Jack Hall, paleoclimatologist, must make a daring trek from Washington, D.C. to New York City, to reach his son, trapped in the cross-hairs of a sudden international storm which plunges the planet into a new Ice Age.
As Paleoclimatologist named Jack Hall is in Antartica, he discovers that a huge ice sheet has sheared off. But what he does not know is that this event will trigger a massive climate shift that will affect the world population. Meanwhile, his son Sam is with friends in New York to attend an event. There they discover that it has been raining non-stop for the past 3 days, and after a series of weather-related disasters begin to occur over the world, everybody realizes the world is entering a new Ice Age and the world population begins trying to evacuate to the warmer climates of the south. Jack makes a daring attempt to rescue his son and his friends who are stuck in New York and who have managed to survive not only a massive wave but also freezing cold temperatures that could possibly kill them. Written by
South Park (1997) Creators Trey Parker and Matt Stone managed to get their hands on a copy of this film's script during its pre-production. The two planned to secretly shoot the same film with puppets instead of actors, word for word, and release it on the same day. The duo abandoned these plans after their lawyer convinced them that such a film would never get released. See more »
At the end of the movie, the Vice-President is moved to the US Embassy in Mexico, which is actually in Mexico City in one of the busiest and most important avenues (Avenida Reforma). The US Embassy in the movie does not even closely resemble Mexico City, as it shows a hilly landscape with small poor houses around it. Later in the movie, the Vice President says he is addressing the nation from a foreign consulate (which is not the same thing as an Embassy). See more »
It's the end of the world as we know it, and I feel okay.
"The Day After Tomorrow" is a disaster movie, but it isn't a disastrous one. But if Roland Emmerich really thought he was making a movie with a message, he didn't quite succeed - to be honest, Emmerich is to serious film-making as Naomi Wolf is to recommending "Voluptuous" magazine. The fact that the movie begins with the Twentieth Century Fox logo under stormy skies doesn't make it any more significant.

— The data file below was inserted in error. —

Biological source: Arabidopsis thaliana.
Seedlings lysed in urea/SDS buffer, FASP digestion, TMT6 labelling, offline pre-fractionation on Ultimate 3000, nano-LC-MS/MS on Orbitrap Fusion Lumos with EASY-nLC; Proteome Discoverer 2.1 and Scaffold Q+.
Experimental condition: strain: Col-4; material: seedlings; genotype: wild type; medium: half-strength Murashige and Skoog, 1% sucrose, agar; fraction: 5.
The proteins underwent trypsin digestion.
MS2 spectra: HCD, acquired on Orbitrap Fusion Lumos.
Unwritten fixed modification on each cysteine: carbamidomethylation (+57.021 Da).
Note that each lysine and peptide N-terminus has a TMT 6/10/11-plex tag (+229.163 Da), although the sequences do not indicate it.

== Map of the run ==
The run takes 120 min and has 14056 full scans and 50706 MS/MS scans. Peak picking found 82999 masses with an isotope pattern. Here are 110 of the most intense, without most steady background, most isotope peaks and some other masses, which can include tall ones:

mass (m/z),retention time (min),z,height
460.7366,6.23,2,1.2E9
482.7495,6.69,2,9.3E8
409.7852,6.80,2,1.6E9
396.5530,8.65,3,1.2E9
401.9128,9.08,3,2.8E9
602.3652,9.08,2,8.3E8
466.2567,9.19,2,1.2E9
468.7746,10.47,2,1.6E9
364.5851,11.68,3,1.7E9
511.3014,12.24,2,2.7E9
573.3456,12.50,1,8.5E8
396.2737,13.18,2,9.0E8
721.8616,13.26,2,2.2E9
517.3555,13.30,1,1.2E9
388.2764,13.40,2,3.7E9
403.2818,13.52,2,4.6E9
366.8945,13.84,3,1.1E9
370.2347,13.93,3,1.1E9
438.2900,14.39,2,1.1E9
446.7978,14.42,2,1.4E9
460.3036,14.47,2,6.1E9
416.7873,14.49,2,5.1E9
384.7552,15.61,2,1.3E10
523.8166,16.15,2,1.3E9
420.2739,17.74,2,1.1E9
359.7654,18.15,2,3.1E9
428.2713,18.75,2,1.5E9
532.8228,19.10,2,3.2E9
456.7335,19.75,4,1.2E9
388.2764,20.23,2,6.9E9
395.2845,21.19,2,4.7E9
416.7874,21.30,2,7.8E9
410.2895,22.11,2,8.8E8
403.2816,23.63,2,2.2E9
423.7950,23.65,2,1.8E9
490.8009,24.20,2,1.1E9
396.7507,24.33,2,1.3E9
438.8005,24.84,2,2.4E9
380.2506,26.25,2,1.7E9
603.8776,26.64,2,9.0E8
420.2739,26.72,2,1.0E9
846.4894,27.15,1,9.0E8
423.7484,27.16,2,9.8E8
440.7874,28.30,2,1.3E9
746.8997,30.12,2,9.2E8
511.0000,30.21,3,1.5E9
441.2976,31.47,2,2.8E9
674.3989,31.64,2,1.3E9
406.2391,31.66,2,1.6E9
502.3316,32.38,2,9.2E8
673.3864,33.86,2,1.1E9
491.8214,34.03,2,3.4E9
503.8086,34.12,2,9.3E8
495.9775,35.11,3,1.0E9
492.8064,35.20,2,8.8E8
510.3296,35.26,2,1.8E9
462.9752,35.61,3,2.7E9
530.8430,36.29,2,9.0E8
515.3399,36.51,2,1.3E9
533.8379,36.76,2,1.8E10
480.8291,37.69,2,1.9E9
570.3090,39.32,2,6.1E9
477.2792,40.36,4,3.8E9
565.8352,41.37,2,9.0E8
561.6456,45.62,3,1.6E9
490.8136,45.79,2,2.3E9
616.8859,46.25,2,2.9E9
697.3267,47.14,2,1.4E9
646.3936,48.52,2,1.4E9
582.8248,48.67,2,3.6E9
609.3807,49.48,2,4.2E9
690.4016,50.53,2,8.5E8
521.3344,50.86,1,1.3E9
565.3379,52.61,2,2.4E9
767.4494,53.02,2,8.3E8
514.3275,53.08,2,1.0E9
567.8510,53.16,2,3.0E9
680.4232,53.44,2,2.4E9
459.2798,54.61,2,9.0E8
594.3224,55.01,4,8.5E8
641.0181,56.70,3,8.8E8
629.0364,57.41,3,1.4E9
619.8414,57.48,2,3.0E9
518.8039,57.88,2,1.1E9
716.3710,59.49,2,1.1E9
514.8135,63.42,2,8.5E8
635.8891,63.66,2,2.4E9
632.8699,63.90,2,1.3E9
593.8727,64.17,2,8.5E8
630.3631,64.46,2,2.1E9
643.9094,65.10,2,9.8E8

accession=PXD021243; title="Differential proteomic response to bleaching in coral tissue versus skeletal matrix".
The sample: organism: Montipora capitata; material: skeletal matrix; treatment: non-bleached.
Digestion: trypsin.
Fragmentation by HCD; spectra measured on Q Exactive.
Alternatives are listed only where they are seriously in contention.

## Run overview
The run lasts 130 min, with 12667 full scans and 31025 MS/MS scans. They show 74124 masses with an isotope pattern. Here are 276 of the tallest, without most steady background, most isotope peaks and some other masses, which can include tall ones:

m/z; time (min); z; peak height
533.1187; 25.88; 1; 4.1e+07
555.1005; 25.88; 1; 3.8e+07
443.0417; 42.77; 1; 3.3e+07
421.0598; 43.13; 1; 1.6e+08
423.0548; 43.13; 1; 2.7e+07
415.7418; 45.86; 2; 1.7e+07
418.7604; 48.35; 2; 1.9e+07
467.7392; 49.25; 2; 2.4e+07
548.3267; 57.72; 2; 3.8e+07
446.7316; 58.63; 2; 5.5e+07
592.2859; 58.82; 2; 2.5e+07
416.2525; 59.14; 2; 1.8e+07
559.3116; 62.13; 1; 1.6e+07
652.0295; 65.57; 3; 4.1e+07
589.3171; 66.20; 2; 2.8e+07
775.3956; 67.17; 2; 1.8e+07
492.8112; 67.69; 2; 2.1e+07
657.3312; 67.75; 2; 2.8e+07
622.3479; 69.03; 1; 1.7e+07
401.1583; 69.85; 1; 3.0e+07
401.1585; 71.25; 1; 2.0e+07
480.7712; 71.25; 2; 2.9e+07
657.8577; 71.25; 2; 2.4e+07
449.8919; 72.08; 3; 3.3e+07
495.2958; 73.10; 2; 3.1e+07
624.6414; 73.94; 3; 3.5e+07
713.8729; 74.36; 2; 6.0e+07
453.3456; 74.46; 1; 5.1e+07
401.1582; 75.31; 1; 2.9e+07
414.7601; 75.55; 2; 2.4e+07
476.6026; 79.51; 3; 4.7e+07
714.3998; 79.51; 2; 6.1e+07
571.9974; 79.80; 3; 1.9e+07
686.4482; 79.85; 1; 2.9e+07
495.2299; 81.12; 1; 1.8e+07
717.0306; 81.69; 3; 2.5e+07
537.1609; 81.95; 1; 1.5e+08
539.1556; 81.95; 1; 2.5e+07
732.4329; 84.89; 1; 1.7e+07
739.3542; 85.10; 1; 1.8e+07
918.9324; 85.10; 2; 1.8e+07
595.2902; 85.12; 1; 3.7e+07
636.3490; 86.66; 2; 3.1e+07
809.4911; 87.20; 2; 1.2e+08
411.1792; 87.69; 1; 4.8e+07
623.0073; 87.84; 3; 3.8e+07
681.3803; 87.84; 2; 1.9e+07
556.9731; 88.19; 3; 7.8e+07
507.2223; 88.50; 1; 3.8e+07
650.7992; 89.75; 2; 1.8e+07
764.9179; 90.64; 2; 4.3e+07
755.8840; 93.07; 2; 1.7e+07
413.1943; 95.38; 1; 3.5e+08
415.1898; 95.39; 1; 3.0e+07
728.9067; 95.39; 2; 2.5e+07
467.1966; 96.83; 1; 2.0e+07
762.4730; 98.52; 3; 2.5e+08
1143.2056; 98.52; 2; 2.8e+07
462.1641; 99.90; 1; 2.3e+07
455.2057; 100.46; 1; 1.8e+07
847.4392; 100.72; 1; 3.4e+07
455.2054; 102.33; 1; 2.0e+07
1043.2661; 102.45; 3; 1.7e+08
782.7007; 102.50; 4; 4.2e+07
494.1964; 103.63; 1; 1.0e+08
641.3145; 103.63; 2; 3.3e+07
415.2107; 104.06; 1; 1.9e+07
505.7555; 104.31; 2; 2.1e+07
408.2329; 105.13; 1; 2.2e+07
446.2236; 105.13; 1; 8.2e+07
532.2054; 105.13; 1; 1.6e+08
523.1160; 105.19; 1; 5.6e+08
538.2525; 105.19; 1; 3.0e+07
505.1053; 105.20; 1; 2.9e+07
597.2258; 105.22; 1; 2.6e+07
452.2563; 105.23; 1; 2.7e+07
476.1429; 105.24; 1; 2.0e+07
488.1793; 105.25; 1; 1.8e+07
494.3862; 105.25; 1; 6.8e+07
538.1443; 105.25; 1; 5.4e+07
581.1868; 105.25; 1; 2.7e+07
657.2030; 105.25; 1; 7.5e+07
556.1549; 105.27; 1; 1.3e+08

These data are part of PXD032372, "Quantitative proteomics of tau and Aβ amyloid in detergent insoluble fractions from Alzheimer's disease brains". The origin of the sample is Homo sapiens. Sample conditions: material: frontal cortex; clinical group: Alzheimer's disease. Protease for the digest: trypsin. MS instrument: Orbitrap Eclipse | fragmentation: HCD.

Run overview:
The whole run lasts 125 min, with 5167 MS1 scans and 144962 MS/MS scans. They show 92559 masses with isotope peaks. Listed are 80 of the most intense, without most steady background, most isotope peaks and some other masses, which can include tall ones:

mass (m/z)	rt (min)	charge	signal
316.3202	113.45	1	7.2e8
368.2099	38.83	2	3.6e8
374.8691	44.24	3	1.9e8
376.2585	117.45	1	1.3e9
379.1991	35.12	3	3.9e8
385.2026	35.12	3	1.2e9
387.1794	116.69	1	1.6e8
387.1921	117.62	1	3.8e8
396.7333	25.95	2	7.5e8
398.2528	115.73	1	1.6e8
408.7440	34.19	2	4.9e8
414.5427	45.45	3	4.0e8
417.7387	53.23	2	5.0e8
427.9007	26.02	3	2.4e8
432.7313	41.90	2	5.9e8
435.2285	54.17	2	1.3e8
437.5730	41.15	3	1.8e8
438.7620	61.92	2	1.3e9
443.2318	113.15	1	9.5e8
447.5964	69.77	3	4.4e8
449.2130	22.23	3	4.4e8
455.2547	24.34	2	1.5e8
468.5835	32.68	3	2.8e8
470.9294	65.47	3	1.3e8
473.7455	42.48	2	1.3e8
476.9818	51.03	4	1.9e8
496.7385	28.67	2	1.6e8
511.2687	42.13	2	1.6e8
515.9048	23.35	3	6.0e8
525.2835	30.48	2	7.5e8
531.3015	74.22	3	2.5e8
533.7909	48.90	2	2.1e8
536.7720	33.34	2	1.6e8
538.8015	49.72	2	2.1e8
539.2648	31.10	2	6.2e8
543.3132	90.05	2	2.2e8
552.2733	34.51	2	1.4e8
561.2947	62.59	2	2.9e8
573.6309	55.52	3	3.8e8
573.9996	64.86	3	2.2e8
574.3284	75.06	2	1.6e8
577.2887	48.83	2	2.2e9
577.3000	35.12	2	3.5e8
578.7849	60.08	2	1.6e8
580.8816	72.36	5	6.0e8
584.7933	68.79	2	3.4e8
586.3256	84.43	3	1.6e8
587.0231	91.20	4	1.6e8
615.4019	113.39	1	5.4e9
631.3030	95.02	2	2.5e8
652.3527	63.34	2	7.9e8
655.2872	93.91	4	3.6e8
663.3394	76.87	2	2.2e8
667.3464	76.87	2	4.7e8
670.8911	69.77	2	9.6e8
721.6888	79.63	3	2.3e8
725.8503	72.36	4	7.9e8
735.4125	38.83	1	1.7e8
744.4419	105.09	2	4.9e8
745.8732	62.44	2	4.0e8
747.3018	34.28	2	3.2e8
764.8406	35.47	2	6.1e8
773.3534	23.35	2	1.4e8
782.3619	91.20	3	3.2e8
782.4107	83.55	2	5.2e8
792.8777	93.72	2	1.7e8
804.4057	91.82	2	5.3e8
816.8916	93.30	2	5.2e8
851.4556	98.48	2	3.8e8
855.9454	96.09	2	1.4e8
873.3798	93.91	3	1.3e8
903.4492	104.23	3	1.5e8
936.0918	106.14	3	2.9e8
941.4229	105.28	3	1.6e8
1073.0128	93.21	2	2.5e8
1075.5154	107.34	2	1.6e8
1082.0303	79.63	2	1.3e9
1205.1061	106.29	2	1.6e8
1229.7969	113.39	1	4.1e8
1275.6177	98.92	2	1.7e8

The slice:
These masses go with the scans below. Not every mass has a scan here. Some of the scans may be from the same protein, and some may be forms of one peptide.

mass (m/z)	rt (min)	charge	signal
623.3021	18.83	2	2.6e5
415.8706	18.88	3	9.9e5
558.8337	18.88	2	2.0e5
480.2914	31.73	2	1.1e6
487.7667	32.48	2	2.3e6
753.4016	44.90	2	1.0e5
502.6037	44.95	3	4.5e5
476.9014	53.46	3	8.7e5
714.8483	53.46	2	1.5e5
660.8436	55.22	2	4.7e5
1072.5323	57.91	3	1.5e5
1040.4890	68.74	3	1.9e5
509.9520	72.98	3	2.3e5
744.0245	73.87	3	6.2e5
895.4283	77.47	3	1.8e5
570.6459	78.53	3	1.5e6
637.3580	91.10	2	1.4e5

Well-intentioned it may be, but the movie's plot takes second place to the imagery - the opening credits over an icy landscape, the massive weather systems over the planet, colossal hailstones pelting down on Tokyo, snowstorms over India, tidal waves - and the numerous effects houses make it an eye candy feast, especially for people with a grudge against the Big Apple (kudos to Industrial Light and Magic, Digital Domain and all the less renowned FX companies involved). So on that level, it works; the music by Harald Kloser and Thomas Wanker is also a bonus, being more restrained and serious in its support than is usually the way with Emmerich movies.
And then there's the script - it has a whole load of characters but doesn't do much with any of them. Example: Climatologist Dennis Quaid's relationship with son Jake Gyllenhaal doesn't seem to be as estranged as it's intended to be, and similarly the friendship Quaid has with a longtime colleague gets about as much emphasis as the crush his younger colleague has on fellow scientist Tamlyn Tomita (and the movie pays for it later on in a sequence shamelessly ripped off from "Vertical Limit," which has little of the emotional resonance it should). In fact, all the human elements - Gyllenhaal's repressed feelings for classmate Emmy Rossum, his doctor mother Sela Ward's problems with a young patient, etc - all of them are underdeveloped or just plain undeveloped, and some moments practically scream "Contrived Climax Ahoy!"
Those moments are there because "The Day After Tomorrow" doesn't have an enemy as a natural outgrowth of its story; the elements aren't really villainous as they have no concept of right or wrong, and the closest thing to a villain here is the current administration in the White House, so Emmerich and co-writer Jeffrey Nachmanoff have to impose a tangible enemy (why else are those wolves there?) on the proceedings. This does help things from getting totally boring in the second half, though it's still pretty watchable even then - but if some more thought had been put into the screenplay, like exploring the characters or developing the promising ideas therein (like Americans fleeing to Mexico, or further looks at the Government side), it would have carried more weight and made the movie into more than an improvement on "Godzilla."
As it is, it's a competently done if implausible attention-holder that wants to be more; that it actually had the potential to be more makes it a bit of a disappointment, but at least it's a watchable one.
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